Friday December 15th 2017

“The Minutes”

When I hear  that I will be seeing a Tracy Letts play, I anticipate having an evening where my brain will work harder than normal. The man is a genius and has what I call a “very sick mind”, but he sees things as they are and is able to bring them to the stage (as well as film) where we, the audience, are forced to think! His new play, “The Minutes”, now in its World Premiere at Steppenwolf Theatre ( of course) is a roughly 90 minutes play about small town politics that takes place in the town hall where the city council meets (with no intermission) on a rainy night.

The set ( (David Zinn has created a masterpiece) will make you think and feel political. People around noted that it had the feeling of the Oval Office, but having served on a chamber board that used the Village Council Chambers for their Board meeting, I felt that this was small town, USA at its finest. One of the council members, in fact, the newest of members, Mr. Peel (a marvelous performance by Cliff Chamberlain) has just returned home after missing the previous meeting for his mother’s funeral. As the members enter the chamber he inquires about what took place the week that he missed, but no one will answer his questions.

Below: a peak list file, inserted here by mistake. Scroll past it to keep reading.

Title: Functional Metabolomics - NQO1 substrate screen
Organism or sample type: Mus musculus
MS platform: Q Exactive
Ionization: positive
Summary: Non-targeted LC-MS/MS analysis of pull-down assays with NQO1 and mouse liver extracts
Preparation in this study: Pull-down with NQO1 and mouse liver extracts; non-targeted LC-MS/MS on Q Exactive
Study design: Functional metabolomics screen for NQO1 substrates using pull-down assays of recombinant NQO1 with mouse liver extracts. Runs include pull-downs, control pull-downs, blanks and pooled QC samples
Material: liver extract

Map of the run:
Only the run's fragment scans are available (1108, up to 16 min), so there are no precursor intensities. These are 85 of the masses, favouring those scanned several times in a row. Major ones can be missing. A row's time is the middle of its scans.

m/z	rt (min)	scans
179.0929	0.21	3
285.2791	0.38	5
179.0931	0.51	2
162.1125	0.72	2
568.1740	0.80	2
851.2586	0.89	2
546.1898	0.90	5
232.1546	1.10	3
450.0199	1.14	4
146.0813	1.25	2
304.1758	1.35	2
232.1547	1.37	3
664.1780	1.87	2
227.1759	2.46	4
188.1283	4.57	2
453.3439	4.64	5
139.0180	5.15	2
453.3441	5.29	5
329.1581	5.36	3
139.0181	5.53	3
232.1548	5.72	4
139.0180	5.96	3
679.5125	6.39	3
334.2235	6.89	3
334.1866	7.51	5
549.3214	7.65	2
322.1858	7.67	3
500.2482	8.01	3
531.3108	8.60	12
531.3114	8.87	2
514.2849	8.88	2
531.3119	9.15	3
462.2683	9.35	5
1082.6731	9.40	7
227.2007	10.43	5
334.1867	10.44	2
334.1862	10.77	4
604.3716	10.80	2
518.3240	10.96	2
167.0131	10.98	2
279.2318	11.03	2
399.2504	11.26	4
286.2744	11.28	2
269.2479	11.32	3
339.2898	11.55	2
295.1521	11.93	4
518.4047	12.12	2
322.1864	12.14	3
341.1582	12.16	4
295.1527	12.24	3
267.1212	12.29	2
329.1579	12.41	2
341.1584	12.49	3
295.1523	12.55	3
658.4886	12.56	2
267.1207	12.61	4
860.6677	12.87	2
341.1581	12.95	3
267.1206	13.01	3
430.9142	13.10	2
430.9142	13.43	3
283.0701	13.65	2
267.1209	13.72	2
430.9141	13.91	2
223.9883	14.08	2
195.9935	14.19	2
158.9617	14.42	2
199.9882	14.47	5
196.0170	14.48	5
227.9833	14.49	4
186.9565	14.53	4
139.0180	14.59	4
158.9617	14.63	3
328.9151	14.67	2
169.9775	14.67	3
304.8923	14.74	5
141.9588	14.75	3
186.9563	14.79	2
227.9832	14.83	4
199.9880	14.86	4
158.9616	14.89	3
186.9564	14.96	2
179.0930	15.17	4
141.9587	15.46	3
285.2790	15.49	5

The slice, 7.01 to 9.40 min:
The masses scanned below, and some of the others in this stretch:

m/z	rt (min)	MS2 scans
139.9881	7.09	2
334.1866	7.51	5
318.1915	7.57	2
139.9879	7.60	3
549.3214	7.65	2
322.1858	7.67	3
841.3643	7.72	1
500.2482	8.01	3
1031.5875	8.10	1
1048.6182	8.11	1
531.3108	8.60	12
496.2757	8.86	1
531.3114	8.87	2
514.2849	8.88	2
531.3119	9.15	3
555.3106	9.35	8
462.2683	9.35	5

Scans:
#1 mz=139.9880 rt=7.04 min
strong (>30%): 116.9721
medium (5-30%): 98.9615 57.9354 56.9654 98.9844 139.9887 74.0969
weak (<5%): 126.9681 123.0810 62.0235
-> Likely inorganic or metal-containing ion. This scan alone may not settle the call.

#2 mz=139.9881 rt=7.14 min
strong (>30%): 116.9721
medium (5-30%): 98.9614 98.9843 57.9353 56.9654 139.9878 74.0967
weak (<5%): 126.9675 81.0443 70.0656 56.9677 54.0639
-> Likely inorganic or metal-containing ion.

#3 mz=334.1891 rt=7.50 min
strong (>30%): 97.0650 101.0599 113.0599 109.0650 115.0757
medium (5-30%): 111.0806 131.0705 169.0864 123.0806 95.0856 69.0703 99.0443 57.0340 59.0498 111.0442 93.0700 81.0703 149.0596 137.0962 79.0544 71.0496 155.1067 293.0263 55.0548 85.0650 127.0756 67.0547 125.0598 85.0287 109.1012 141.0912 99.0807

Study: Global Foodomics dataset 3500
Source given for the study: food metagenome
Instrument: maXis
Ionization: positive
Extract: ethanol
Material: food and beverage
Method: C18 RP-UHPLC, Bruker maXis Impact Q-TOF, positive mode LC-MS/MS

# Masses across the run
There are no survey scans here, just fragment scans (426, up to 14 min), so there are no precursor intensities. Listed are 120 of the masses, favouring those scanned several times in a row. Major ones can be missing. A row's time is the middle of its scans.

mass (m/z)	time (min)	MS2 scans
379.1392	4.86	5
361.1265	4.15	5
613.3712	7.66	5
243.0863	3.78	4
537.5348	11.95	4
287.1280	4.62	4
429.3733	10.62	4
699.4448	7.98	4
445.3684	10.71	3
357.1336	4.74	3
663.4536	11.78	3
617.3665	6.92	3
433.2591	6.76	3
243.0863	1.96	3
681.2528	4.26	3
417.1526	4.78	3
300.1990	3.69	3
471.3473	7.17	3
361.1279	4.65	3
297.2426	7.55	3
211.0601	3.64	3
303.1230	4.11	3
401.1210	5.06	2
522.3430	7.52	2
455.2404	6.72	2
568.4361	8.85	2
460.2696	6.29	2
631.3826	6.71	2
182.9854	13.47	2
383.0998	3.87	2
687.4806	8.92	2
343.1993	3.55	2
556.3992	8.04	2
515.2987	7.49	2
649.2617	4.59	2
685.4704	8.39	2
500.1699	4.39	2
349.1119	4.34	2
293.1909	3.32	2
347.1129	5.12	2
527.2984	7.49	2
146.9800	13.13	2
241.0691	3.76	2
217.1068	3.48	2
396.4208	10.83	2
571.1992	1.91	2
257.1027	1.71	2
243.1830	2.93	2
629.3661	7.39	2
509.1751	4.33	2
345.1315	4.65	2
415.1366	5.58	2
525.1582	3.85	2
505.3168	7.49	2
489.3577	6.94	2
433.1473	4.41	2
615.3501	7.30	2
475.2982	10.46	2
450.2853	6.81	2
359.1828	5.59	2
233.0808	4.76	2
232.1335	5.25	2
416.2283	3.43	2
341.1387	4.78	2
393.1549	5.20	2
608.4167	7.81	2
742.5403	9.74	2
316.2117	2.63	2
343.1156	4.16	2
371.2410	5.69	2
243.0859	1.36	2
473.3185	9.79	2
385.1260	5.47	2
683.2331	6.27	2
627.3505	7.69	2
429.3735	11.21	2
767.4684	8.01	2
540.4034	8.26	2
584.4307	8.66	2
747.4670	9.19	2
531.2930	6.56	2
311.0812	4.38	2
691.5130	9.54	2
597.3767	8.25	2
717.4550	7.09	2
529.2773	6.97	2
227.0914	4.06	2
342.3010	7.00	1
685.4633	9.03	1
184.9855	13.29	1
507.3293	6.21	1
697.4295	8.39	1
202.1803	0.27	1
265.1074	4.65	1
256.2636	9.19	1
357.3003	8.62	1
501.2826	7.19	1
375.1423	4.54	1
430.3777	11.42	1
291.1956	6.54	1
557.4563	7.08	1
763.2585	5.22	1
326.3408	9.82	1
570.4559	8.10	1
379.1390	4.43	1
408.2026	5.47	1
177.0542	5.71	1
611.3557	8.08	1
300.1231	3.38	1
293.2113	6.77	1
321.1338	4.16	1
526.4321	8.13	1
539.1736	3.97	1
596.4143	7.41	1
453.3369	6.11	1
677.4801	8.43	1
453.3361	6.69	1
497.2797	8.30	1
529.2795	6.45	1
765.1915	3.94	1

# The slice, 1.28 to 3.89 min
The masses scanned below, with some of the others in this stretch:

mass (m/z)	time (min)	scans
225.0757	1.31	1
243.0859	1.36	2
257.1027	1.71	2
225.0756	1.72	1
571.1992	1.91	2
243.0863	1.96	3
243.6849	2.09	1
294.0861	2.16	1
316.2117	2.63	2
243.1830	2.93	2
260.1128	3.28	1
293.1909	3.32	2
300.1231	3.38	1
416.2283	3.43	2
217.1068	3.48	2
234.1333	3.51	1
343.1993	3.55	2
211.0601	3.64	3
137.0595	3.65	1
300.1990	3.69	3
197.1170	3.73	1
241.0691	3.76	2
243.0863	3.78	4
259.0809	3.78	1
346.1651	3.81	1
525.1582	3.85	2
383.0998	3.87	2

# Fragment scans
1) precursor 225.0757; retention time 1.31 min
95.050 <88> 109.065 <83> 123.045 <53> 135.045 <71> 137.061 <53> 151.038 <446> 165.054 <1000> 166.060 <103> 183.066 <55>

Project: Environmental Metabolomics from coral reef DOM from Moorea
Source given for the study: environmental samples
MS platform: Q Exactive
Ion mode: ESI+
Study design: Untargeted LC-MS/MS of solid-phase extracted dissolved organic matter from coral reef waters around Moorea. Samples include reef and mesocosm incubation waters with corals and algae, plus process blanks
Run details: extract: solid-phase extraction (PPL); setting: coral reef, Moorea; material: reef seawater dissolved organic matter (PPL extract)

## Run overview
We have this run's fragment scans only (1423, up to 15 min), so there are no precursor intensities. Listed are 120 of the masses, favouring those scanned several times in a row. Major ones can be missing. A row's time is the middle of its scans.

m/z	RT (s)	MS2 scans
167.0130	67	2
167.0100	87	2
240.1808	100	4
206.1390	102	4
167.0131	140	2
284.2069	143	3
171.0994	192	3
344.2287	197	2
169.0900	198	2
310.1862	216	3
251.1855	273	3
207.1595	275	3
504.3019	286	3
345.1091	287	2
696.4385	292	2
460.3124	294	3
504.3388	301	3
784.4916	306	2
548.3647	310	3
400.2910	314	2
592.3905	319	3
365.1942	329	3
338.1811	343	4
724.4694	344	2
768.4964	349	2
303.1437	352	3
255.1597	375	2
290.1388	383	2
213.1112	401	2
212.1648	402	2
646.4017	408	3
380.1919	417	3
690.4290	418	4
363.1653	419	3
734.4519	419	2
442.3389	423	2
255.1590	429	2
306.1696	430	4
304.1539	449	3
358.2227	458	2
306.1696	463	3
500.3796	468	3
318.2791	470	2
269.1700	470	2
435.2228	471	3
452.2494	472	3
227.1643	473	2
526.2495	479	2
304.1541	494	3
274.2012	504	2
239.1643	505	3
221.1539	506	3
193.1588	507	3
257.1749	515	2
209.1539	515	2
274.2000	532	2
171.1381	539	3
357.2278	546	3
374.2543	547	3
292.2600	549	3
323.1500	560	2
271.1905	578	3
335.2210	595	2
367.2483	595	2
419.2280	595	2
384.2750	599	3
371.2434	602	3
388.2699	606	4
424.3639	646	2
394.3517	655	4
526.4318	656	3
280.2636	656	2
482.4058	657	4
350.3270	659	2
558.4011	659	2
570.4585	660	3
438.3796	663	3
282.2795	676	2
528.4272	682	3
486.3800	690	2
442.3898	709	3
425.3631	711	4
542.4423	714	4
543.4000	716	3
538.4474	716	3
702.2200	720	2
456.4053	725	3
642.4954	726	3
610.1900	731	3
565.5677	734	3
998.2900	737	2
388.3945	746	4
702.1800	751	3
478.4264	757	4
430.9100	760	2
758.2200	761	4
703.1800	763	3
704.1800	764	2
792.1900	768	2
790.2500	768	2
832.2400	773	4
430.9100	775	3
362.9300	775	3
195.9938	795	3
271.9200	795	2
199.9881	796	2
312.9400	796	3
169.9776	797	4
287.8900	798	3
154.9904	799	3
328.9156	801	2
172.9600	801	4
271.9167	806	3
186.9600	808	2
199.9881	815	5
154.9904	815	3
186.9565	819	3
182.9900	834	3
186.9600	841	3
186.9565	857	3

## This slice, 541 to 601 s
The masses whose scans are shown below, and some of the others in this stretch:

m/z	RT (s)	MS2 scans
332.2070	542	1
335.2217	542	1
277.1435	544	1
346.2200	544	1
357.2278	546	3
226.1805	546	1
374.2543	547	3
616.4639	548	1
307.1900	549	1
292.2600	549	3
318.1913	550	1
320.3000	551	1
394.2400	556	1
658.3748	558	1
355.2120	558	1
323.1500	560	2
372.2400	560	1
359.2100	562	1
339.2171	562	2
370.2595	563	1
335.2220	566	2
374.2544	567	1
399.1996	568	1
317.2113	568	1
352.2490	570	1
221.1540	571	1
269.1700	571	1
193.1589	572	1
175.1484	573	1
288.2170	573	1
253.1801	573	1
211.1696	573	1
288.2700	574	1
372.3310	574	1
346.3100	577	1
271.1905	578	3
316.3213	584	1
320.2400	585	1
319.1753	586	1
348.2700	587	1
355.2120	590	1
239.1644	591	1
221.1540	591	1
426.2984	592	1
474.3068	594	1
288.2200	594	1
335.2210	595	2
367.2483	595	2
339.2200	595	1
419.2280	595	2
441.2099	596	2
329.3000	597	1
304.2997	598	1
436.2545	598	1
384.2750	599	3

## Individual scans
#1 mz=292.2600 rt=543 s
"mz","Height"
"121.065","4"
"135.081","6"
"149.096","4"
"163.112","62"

After all are assembled and just prior to the meeting, we begin to learn a bit about each of them, from the elder of the group, Mr. Oldfield (brilliantly played by Francis Guinan) and Mayor Superba ( returning ensemble member William Petersen) to the others on the council; Mr. Assalone (Jeff Still), Mrs. Innes (the delightful Penny Slusher),  Mrs. Matz (Sally Murphy), Mr. Hanratty ( Danny Mccarthy), Ms. Johnson , the city clerk ( Brittany Burch) , Mr. Breeding ( Kevin Anderson) and Mr. Blake (a dynamic character handled by the always reliable James Vincent Meredith) the only member of the council who is “of color”. It turns out that one of the Council members is not present and from what Mr. Peel has heard, left the council. That member is Mr. Carp ( played to perfection by Ian Barford), who does appear later in the story.